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Global Volcanism Program | Image GVP-09899

An oblique, wide-angle aerial photo taken with the camera somewhat tilted (note horizon at right-center) shows a pyroclastic flow descending the western flank of Colima at 0830 on November 22, 1998.  The new growing lava dome had almost entirely filled the 1994 crater by the morning of the previous day, after which lava started spilling out of the summit crater area and producing block-and-ash flows at 3-5-minute intervals that mostly traveled south within the eastern branch of Barranca El Cordobán to distances of more than 4 km.

 Photo courtesy of Abel Cortés, 1998 (Colima Volcano Observatory, Universidad de Colima).

An oblique, wide-angle aerial photo taken with the camera somewhat tilted (note horizon at right-center) shows a pyroclastic flow descending the western flank of Colima at 0830 on November 22, 1998. The new growing lava dome had almost entirely filled the 1994 crater by the morning of the previous day, after which lava started spilling out of the summit crater area and producing block-and-ash flows at 3-5-minute intervals that mostly traveled south within the eastern branch of Barranca El Cordobán to distances of more than 4 km.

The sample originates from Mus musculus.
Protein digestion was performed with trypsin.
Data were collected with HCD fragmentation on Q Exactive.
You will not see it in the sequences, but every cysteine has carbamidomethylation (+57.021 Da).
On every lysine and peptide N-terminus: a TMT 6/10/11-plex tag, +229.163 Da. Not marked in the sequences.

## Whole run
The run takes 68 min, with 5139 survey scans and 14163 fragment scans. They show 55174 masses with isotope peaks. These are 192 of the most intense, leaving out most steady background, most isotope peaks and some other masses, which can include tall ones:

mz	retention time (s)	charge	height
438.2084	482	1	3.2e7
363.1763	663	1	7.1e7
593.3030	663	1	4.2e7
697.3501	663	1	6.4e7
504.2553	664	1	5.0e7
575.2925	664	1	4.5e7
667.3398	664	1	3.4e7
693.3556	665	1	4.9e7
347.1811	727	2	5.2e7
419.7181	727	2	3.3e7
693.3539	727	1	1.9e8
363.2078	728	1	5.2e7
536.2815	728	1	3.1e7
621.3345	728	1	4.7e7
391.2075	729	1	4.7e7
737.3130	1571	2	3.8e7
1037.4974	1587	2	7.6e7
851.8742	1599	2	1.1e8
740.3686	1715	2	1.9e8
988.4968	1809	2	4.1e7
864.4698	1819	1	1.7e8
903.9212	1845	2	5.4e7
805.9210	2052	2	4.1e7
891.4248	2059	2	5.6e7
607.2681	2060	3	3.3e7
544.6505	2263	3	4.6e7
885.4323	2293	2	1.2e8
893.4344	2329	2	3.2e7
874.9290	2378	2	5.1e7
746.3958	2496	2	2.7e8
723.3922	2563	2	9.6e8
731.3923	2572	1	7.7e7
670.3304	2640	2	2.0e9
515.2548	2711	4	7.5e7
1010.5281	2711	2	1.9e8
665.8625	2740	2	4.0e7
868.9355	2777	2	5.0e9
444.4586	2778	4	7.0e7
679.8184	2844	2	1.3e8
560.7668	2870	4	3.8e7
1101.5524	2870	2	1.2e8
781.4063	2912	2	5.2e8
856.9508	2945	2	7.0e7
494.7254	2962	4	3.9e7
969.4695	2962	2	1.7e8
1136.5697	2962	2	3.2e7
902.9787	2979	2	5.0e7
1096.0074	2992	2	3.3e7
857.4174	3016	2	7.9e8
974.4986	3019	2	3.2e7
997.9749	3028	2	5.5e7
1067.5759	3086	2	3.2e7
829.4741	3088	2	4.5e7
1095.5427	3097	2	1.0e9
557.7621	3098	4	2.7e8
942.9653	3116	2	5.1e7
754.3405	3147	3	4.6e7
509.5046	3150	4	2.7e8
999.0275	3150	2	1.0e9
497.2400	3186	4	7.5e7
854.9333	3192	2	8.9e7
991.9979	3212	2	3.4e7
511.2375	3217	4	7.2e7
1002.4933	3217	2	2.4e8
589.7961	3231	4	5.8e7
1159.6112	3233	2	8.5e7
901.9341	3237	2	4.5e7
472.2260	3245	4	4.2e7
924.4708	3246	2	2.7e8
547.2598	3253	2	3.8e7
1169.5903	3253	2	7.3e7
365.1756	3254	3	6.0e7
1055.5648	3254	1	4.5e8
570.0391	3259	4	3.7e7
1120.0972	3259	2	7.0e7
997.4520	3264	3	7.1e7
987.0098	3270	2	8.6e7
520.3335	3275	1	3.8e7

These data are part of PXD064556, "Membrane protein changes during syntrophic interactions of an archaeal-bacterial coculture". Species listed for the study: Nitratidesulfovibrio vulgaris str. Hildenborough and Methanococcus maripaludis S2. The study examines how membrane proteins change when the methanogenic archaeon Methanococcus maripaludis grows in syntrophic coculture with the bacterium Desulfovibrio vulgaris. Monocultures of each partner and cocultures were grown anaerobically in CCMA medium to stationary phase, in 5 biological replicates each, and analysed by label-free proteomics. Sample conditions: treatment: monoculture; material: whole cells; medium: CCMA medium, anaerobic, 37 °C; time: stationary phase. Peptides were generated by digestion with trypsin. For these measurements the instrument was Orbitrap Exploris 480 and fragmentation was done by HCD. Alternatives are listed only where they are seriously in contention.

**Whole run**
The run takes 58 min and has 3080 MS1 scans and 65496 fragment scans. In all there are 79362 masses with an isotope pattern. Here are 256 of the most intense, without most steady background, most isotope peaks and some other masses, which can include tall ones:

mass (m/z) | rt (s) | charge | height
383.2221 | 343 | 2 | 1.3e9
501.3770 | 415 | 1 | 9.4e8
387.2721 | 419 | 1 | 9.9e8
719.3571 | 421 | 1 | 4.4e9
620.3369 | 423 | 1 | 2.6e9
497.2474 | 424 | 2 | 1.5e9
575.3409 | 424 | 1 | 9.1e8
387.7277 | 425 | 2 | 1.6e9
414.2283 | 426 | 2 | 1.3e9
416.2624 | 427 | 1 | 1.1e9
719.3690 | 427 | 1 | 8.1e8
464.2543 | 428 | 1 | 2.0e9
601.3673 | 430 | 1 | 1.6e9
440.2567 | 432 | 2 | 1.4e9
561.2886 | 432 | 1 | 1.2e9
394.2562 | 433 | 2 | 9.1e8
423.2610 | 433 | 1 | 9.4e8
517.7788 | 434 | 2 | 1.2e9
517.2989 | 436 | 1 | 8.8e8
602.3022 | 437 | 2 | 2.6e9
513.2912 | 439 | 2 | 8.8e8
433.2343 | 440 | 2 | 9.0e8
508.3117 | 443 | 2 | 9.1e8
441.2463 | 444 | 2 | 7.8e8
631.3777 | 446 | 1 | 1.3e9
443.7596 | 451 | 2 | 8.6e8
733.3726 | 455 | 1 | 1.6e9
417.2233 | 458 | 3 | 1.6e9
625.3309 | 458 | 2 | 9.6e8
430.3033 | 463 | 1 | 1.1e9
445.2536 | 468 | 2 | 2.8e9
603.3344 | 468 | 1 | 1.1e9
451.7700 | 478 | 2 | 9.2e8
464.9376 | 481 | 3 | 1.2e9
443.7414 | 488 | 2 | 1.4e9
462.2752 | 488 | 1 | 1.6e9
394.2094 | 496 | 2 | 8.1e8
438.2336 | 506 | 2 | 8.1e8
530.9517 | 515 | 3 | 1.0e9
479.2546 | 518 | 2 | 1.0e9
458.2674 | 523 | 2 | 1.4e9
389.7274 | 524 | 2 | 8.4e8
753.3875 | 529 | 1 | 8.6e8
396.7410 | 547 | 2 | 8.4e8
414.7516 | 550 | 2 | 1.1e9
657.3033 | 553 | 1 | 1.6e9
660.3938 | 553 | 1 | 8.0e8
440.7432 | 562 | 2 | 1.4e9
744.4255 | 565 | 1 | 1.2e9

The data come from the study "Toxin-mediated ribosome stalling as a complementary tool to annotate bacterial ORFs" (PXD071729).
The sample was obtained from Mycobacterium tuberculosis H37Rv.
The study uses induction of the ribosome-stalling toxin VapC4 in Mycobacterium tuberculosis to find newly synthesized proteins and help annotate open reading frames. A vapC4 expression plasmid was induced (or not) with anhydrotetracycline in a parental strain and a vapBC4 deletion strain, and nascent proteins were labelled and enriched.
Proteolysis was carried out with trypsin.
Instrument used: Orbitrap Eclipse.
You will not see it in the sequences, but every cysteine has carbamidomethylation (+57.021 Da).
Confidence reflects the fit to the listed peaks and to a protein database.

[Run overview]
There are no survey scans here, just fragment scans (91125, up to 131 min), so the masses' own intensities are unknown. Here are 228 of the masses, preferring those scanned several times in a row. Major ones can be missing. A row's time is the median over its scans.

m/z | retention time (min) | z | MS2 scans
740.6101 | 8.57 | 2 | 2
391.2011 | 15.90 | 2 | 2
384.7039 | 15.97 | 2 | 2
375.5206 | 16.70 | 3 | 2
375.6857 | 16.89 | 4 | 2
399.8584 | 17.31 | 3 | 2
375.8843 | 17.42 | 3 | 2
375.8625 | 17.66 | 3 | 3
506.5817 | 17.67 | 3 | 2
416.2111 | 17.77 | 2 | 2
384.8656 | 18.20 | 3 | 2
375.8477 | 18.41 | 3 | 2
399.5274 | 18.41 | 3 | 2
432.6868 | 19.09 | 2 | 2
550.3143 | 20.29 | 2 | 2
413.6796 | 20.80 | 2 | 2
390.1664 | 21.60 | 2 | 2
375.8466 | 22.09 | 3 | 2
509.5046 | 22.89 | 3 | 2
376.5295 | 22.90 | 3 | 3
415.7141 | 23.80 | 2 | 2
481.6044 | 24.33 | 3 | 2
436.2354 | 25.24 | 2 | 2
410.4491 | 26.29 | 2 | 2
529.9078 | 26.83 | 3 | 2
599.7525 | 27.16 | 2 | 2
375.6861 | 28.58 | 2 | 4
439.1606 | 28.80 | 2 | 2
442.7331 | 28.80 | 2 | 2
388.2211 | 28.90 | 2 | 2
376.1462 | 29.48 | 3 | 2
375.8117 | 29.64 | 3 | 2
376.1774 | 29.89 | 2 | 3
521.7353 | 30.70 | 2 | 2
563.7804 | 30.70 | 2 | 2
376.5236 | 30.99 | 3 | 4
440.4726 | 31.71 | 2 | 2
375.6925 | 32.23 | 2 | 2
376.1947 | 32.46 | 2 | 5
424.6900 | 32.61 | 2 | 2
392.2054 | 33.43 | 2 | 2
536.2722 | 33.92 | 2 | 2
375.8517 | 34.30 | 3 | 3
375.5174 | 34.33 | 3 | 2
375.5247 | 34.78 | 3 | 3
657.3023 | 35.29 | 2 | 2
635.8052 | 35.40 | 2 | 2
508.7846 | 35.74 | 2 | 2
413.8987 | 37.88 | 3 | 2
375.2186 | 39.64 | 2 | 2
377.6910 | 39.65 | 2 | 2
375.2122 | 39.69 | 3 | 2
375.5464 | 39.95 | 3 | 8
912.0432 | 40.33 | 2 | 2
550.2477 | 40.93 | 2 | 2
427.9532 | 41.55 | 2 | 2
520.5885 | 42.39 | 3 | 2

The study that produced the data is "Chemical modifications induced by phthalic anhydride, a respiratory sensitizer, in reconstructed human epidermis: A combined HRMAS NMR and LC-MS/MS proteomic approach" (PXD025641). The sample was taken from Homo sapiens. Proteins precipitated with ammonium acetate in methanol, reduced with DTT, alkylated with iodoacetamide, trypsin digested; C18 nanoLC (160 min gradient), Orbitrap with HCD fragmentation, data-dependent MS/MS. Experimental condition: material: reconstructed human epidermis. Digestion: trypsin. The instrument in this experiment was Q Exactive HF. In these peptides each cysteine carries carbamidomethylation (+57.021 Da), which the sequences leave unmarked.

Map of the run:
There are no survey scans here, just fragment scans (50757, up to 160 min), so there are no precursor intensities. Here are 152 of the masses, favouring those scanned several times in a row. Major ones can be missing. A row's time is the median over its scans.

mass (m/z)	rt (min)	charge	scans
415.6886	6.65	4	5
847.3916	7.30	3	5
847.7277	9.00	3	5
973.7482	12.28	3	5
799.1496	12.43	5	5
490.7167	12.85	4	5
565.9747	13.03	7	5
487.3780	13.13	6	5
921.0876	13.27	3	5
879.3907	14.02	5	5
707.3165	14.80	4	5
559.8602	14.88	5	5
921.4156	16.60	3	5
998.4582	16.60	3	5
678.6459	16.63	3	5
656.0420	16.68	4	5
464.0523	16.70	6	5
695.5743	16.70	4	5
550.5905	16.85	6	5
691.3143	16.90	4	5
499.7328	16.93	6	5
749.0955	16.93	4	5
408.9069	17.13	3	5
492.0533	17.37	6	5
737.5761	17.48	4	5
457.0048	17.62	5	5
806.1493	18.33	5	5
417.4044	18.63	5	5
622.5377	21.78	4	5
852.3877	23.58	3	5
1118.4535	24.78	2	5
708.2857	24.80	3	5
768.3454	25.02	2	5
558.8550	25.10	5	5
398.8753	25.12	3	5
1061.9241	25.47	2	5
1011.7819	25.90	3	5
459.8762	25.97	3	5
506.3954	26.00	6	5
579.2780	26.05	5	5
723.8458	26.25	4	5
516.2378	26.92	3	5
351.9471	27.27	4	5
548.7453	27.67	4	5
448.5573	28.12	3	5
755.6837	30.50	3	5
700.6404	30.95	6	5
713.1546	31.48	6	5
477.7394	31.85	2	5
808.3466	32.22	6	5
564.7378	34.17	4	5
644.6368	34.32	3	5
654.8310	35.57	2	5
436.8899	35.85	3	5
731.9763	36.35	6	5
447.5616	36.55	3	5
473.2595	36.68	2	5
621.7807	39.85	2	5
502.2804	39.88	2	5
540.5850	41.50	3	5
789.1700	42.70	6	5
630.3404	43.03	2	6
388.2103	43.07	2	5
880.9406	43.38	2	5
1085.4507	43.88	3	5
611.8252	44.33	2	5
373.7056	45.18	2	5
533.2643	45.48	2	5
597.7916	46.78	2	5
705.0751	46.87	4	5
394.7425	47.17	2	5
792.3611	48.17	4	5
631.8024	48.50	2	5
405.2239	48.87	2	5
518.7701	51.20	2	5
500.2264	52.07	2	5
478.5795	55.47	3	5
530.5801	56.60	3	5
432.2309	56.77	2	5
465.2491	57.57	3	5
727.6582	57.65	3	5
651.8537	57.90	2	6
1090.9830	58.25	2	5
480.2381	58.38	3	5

Photo courtesy of Abel Cortés, 1998 (Colima Volcano Observatory, Universidad de Colima).


Colima